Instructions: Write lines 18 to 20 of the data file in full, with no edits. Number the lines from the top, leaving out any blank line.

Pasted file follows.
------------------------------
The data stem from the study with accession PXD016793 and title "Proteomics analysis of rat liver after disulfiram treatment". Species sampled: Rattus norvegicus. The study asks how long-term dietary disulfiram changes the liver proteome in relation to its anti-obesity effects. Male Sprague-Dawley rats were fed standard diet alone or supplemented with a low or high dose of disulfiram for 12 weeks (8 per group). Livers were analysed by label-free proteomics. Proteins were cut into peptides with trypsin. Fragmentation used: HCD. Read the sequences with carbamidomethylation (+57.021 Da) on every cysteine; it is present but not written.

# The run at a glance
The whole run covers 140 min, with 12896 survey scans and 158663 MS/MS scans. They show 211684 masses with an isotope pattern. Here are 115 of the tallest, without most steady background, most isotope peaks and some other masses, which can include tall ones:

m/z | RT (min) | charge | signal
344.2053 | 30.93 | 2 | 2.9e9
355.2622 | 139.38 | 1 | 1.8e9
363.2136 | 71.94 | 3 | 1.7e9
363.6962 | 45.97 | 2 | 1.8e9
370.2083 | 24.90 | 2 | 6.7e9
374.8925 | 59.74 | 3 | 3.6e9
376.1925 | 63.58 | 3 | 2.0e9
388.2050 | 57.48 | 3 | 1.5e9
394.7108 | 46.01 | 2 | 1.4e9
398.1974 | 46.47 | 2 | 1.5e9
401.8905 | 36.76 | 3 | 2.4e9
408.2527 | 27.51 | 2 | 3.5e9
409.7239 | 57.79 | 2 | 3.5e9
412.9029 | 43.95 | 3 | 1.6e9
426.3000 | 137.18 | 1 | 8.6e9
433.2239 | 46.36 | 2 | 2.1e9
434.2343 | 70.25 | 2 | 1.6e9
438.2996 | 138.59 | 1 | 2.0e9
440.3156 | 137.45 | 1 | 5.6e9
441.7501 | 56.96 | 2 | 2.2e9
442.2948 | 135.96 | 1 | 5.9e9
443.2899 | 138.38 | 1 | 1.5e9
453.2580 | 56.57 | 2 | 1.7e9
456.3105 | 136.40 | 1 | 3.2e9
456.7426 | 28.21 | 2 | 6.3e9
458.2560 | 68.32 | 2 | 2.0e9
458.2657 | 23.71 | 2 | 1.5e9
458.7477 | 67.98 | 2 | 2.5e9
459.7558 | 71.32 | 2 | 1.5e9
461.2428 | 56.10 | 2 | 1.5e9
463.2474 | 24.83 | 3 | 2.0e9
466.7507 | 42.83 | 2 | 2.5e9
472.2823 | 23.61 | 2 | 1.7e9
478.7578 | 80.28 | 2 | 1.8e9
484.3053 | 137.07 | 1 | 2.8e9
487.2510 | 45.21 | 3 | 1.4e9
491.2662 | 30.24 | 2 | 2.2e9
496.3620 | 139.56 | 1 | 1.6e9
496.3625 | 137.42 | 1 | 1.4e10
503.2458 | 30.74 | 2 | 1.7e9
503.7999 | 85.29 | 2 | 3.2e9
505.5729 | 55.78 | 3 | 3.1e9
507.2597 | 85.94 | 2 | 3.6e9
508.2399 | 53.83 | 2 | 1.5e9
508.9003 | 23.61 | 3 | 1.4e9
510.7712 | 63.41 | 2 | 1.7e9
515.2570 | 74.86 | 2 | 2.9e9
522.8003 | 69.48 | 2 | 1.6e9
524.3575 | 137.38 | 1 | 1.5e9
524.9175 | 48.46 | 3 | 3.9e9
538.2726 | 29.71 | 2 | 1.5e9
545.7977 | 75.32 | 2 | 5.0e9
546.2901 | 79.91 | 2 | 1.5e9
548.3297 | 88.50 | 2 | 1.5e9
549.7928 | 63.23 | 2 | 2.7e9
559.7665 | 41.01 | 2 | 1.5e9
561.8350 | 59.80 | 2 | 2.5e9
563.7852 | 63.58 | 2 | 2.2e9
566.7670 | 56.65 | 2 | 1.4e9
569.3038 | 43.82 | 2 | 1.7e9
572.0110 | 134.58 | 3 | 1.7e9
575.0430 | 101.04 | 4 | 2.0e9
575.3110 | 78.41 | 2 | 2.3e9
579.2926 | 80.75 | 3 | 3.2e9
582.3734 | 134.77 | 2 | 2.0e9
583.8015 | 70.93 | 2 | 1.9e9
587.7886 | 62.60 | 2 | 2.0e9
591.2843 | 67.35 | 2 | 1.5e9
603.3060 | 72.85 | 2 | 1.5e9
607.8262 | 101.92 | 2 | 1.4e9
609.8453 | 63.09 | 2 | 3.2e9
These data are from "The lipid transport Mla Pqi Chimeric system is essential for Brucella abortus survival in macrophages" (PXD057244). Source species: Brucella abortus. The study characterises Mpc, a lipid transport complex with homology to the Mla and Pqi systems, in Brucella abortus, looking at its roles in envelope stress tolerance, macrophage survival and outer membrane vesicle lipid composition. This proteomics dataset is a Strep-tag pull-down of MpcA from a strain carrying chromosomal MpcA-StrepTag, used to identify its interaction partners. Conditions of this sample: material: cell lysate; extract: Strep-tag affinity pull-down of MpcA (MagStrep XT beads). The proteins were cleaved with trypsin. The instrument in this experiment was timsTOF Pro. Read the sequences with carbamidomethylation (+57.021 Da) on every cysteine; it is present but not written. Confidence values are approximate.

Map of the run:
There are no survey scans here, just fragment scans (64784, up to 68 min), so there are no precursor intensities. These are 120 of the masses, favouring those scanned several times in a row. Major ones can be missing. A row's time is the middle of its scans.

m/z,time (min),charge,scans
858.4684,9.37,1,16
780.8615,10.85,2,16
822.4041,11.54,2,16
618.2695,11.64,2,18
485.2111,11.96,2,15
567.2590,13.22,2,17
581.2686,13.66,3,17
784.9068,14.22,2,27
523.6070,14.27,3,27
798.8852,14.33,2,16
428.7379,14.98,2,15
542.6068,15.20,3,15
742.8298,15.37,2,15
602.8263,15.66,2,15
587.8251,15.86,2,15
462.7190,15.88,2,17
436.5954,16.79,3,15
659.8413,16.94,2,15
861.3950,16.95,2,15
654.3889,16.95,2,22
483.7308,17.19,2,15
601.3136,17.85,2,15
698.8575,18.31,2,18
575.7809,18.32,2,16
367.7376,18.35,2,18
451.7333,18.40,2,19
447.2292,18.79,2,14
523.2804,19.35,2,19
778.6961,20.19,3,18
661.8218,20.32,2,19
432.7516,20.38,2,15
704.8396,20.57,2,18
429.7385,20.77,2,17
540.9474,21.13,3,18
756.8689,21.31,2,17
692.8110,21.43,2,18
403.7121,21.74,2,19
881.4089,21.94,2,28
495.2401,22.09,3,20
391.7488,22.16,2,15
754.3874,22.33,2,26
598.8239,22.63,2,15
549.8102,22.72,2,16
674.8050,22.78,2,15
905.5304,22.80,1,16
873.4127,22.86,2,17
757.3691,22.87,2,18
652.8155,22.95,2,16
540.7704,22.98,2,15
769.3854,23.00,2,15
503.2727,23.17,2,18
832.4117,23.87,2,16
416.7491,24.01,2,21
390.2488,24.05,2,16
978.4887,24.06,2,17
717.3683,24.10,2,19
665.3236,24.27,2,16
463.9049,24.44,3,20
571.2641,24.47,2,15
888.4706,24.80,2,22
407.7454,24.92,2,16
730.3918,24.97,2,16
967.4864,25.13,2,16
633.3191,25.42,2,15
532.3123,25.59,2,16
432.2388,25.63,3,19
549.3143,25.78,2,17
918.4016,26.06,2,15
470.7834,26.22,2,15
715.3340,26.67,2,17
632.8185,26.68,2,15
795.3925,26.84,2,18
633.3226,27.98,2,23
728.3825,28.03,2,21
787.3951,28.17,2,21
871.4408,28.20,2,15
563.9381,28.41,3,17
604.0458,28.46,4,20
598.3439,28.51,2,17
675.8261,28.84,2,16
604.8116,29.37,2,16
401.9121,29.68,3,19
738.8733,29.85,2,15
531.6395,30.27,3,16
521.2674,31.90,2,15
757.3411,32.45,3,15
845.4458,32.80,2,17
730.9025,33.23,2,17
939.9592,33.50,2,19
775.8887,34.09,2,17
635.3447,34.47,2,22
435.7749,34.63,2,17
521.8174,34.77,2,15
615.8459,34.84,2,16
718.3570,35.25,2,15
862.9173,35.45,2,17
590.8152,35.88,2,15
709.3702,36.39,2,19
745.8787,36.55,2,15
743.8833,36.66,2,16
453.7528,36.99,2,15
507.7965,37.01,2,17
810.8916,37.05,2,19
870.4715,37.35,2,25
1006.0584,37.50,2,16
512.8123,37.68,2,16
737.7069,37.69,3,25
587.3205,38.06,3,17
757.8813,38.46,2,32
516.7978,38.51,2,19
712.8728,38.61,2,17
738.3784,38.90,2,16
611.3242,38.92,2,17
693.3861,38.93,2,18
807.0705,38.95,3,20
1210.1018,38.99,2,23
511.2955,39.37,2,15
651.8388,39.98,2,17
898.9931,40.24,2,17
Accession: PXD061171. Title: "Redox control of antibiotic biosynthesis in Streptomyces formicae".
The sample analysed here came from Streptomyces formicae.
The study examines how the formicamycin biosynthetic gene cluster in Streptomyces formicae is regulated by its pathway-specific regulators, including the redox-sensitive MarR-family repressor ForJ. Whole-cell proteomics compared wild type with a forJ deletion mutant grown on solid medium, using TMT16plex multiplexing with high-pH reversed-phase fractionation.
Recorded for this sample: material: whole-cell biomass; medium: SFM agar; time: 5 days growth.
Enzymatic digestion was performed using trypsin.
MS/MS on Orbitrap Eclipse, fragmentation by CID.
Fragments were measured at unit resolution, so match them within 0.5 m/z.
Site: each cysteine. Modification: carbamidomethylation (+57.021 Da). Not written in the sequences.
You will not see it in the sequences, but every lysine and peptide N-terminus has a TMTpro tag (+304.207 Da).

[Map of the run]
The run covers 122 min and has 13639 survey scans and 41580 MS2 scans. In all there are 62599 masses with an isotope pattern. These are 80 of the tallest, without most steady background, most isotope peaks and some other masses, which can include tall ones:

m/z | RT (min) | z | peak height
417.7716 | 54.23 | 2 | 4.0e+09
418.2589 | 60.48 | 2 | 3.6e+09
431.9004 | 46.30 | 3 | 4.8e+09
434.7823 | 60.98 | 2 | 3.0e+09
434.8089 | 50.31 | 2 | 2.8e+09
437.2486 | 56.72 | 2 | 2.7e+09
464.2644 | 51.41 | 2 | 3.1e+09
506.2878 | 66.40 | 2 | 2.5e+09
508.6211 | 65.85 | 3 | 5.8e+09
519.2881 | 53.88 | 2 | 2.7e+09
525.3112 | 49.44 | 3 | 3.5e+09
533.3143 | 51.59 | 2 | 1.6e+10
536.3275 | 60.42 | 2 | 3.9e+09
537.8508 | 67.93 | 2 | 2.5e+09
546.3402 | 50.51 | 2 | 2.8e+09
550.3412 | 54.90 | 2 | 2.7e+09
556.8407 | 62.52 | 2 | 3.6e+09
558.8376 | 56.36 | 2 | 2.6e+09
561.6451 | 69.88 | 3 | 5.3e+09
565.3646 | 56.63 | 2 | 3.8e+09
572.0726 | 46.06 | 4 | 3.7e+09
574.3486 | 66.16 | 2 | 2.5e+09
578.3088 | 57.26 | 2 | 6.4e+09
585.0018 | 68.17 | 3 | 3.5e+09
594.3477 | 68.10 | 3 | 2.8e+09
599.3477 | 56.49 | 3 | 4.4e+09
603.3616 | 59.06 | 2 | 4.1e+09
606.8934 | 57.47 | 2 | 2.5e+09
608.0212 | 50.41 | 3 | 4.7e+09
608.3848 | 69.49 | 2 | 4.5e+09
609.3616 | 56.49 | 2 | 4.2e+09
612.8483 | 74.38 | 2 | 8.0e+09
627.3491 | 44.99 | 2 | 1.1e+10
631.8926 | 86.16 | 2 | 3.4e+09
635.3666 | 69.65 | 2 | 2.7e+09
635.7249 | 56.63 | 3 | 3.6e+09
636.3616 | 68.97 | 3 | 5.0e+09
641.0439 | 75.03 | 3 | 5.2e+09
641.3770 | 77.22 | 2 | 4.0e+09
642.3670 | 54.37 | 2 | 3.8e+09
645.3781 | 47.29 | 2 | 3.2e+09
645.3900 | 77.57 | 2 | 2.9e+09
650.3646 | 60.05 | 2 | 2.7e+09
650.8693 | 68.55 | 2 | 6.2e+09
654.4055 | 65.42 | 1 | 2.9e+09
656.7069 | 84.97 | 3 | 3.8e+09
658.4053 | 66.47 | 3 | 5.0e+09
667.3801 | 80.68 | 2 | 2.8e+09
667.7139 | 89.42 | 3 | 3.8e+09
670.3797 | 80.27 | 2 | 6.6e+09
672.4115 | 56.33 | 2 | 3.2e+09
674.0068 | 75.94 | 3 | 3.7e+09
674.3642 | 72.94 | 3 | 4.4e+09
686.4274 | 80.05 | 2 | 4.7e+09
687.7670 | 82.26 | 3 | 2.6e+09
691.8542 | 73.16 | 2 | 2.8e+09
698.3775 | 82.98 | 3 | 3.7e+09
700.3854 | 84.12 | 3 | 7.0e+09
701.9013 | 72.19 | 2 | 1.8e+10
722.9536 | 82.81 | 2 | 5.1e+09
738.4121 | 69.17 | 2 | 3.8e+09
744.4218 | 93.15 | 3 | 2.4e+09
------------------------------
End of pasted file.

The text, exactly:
412.9029 | 43.95 | 3 | 1.6e9
426.3000 | 137.18 | 1 | 8.6e9
433.2239 | 46.36 | 2 | 2.1e9